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A Changing View of Viruses in the Evolution and Ecology of Life

Presenter: Mark Young, Montana State University
When: October 26, 2009 11AM PDT

Viruses are the most abundant life-like entities on the planet. Studies over the past twenty years by environmental virologists have significantly changed our view of the role of viruses in the biosphere. It is becoming increasingly likely that viruses or virus-like entities are major players in earth’s early life and in the present day ecology and evolution of life.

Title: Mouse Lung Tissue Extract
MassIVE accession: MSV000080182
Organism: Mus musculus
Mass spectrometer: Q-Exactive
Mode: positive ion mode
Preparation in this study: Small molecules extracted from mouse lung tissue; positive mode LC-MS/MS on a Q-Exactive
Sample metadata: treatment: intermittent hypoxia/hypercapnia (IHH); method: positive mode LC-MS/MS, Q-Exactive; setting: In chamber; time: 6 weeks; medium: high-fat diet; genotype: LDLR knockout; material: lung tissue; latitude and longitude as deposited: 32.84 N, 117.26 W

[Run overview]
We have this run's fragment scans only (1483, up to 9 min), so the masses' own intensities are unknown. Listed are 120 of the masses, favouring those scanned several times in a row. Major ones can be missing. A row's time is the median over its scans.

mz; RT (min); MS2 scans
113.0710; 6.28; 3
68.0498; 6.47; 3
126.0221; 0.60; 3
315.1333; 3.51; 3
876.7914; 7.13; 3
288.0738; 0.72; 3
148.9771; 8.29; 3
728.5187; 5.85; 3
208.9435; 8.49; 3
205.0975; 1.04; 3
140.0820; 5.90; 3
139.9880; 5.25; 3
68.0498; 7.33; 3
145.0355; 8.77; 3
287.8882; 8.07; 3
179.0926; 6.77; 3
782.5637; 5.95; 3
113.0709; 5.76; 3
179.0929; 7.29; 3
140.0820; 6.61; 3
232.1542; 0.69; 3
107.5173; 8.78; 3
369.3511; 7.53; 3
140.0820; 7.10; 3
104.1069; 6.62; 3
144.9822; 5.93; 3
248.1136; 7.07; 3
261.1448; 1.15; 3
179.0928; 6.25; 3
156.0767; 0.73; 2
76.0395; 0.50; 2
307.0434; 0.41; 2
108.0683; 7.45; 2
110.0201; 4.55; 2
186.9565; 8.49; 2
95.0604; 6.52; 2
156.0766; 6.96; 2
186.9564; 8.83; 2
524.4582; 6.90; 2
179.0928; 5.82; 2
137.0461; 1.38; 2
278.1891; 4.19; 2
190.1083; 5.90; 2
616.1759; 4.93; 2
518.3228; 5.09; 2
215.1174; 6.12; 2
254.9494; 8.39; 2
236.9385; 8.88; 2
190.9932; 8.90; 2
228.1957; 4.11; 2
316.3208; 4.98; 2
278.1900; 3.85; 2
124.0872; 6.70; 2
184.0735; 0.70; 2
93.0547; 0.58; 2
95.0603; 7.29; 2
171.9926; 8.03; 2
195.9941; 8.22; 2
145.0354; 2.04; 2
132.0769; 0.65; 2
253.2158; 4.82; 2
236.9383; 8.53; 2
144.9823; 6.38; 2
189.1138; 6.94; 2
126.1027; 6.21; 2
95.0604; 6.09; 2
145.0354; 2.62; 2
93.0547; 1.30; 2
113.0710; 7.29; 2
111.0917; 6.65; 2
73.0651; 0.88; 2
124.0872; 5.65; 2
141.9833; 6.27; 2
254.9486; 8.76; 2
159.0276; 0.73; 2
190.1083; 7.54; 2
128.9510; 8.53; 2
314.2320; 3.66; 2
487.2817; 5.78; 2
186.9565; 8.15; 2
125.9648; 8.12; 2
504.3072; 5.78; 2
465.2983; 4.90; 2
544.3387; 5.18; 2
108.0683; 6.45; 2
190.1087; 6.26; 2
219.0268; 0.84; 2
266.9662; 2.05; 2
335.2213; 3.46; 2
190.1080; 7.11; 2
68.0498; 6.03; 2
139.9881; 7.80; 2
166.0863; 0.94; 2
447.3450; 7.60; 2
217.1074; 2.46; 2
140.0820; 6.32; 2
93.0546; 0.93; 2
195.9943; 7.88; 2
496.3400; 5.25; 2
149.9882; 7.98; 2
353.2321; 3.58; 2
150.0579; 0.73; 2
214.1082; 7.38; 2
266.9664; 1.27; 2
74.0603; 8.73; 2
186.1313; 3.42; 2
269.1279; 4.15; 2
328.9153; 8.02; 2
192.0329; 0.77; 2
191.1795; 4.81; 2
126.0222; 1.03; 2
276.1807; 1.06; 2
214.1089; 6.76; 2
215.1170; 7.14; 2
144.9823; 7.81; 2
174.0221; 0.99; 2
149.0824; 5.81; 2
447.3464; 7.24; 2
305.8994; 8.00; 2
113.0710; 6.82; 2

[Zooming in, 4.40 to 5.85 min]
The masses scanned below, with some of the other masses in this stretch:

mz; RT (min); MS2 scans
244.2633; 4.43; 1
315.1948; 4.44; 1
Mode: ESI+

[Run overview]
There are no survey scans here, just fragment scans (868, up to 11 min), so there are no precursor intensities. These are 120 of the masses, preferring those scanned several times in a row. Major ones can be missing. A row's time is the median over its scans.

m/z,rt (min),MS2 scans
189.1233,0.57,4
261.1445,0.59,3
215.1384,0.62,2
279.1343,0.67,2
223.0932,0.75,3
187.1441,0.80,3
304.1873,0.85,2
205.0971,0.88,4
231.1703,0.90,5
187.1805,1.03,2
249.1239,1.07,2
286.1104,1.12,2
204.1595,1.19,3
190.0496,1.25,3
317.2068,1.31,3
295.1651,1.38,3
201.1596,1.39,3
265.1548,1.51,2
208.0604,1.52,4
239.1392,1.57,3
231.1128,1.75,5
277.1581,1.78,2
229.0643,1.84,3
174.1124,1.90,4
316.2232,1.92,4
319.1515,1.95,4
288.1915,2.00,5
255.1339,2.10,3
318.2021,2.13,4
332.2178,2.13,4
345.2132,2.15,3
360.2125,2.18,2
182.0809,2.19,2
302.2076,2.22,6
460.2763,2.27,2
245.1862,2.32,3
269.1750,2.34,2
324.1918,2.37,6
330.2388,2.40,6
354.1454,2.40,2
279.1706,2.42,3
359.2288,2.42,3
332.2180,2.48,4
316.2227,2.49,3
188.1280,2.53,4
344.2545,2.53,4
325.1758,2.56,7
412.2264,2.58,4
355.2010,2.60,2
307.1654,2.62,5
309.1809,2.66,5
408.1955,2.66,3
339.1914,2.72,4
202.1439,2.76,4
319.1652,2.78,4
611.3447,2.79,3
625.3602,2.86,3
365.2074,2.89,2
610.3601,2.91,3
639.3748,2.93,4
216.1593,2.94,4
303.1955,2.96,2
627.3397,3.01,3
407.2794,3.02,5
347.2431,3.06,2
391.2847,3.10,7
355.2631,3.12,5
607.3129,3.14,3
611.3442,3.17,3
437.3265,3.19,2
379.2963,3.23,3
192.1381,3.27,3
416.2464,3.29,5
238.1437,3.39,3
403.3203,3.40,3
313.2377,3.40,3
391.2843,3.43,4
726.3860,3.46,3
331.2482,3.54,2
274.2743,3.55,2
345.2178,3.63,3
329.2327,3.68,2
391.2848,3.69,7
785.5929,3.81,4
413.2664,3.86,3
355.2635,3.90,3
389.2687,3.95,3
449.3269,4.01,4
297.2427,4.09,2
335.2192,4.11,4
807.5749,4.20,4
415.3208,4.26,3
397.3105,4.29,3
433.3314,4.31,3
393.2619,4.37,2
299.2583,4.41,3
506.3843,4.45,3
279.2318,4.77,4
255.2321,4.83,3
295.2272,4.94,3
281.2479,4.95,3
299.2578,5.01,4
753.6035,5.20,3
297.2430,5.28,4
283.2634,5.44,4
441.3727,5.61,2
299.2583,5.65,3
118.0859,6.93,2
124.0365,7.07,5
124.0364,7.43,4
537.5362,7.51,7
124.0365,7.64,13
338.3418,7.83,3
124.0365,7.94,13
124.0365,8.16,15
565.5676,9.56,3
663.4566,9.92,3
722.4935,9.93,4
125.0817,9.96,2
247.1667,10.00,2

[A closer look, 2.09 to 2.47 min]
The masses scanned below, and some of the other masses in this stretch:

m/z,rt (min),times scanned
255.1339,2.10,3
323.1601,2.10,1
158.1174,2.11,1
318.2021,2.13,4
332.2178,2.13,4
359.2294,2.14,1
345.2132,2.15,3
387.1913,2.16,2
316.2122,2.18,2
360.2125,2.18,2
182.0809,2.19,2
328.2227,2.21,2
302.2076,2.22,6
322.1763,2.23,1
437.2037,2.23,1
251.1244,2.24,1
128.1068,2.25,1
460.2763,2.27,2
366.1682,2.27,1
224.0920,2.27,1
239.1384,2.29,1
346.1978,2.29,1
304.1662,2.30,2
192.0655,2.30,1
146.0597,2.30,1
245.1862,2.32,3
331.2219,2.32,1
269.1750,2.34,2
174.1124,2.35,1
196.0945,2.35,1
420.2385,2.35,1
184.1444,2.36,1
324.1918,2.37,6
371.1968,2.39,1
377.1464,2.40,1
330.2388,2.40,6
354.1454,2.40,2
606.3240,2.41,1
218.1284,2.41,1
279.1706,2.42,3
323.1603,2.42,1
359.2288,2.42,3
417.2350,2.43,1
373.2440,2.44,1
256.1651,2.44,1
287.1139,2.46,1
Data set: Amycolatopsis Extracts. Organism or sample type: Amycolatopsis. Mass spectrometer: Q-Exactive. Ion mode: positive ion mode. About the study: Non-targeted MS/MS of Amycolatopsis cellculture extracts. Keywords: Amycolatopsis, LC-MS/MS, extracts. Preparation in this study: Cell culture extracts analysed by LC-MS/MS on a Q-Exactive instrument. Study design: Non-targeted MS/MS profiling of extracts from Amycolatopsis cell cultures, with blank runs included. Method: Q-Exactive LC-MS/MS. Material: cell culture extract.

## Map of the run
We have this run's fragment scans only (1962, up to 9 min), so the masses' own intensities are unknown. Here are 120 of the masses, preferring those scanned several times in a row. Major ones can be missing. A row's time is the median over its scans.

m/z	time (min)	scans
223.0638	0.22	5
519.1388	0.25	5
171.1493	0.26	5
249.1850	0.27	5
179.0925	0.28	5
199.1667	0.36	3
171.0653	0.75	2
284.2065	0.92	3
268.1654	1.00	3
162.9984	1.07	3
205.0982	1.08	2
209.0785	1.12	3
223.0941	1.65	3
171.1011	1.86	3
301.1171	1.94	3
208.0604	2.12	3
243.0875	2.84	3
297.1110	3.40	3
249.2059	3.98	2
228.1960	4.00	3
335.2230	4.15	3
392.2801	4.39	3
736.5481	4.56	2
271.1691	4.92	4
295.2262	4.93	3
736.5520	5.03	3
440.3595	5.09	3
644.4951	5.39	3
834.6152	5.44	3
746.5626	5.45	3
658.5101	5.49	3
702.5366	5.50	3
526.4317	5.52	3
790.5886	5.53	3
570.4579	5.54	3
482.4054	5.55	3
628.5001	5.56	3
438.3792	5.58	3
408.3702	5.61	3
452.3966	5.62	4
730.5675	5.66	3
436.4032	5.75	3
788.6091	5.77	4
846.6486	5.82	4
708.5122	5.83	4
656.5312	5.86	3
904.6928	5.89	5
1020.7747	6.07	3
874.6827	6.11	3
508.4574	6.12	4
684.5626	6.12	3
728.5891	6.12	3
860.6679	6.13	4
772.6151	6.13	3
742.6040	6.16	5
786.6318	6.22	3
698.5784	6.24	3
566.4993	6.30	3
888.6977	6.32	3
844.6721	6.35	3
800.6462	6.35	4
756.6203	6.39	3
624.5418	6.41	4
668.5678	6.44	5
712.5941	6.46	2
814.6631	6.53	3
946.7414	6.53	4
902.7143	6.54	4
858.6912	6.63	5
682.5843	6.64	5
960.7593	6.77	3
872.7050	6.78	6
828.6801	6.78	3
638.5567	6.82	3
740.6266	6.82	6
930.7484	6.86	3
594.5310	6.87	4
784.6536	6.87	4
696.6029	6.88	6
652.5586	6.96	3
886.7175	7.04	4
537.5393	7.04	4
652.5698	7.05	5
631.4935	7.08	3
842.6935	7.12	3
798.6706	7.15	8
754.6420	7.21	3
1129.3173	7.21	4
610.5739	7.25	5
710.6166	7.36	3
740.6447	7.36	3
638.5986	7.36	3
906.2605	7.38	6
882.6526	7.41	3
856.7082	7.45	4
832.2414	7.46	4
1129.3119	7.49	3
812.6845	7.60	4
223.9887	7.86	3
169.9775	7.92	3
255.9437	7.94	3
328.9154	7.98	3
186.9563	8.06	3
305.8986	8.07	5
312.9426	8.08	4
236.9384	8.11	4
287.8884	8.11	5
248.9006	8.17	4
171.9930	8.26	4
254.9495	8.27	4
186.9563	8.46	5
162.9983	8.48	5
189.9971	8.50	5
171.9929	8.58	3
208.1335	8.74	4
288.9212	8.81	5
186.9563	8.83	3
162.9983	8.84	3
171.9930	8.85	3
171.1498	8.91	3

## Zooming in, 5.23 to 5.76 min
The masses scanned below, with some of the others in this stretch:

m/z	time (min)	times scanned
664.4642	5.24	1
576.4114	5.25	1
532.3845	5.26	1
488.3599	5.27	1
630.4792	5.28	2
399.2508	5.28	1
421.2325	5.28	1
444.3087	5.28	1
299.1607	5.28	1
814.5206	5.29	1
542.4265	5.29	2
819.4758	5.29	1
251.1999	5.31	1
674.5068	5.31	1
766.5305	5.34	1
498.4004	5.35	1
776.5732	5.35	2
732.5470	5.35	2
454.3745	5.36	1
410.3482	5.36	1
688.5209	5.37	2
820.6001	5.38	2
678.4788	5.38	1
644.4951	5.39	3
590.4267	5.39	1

We are interested in the isolation and molecular characterization of archaeal viruses from high temperature environments. High temperature (>80C) acidic environments (pH<3.0) have proven to be a rich source of viruses replicating in crenarchaeal hosts (viruses replicating in host from the domain Archaea). We have isolated and characterized a number of these unusual viruses. Using both culture-dependent and culture-independent approaches, a broad diversity of virus particle morphologies and genome compositions have been detected. Like most crenarchaeal viruses isolated to date, the viral open reading frames (ORFs) have little to no similarity to proteins in the public databases. However, despite this lack of homology, these viruses have particle structures reminiscent of viruses of Eukarya and Bacteria, suggesting an evolutionary relationship between viruses from all domains of life.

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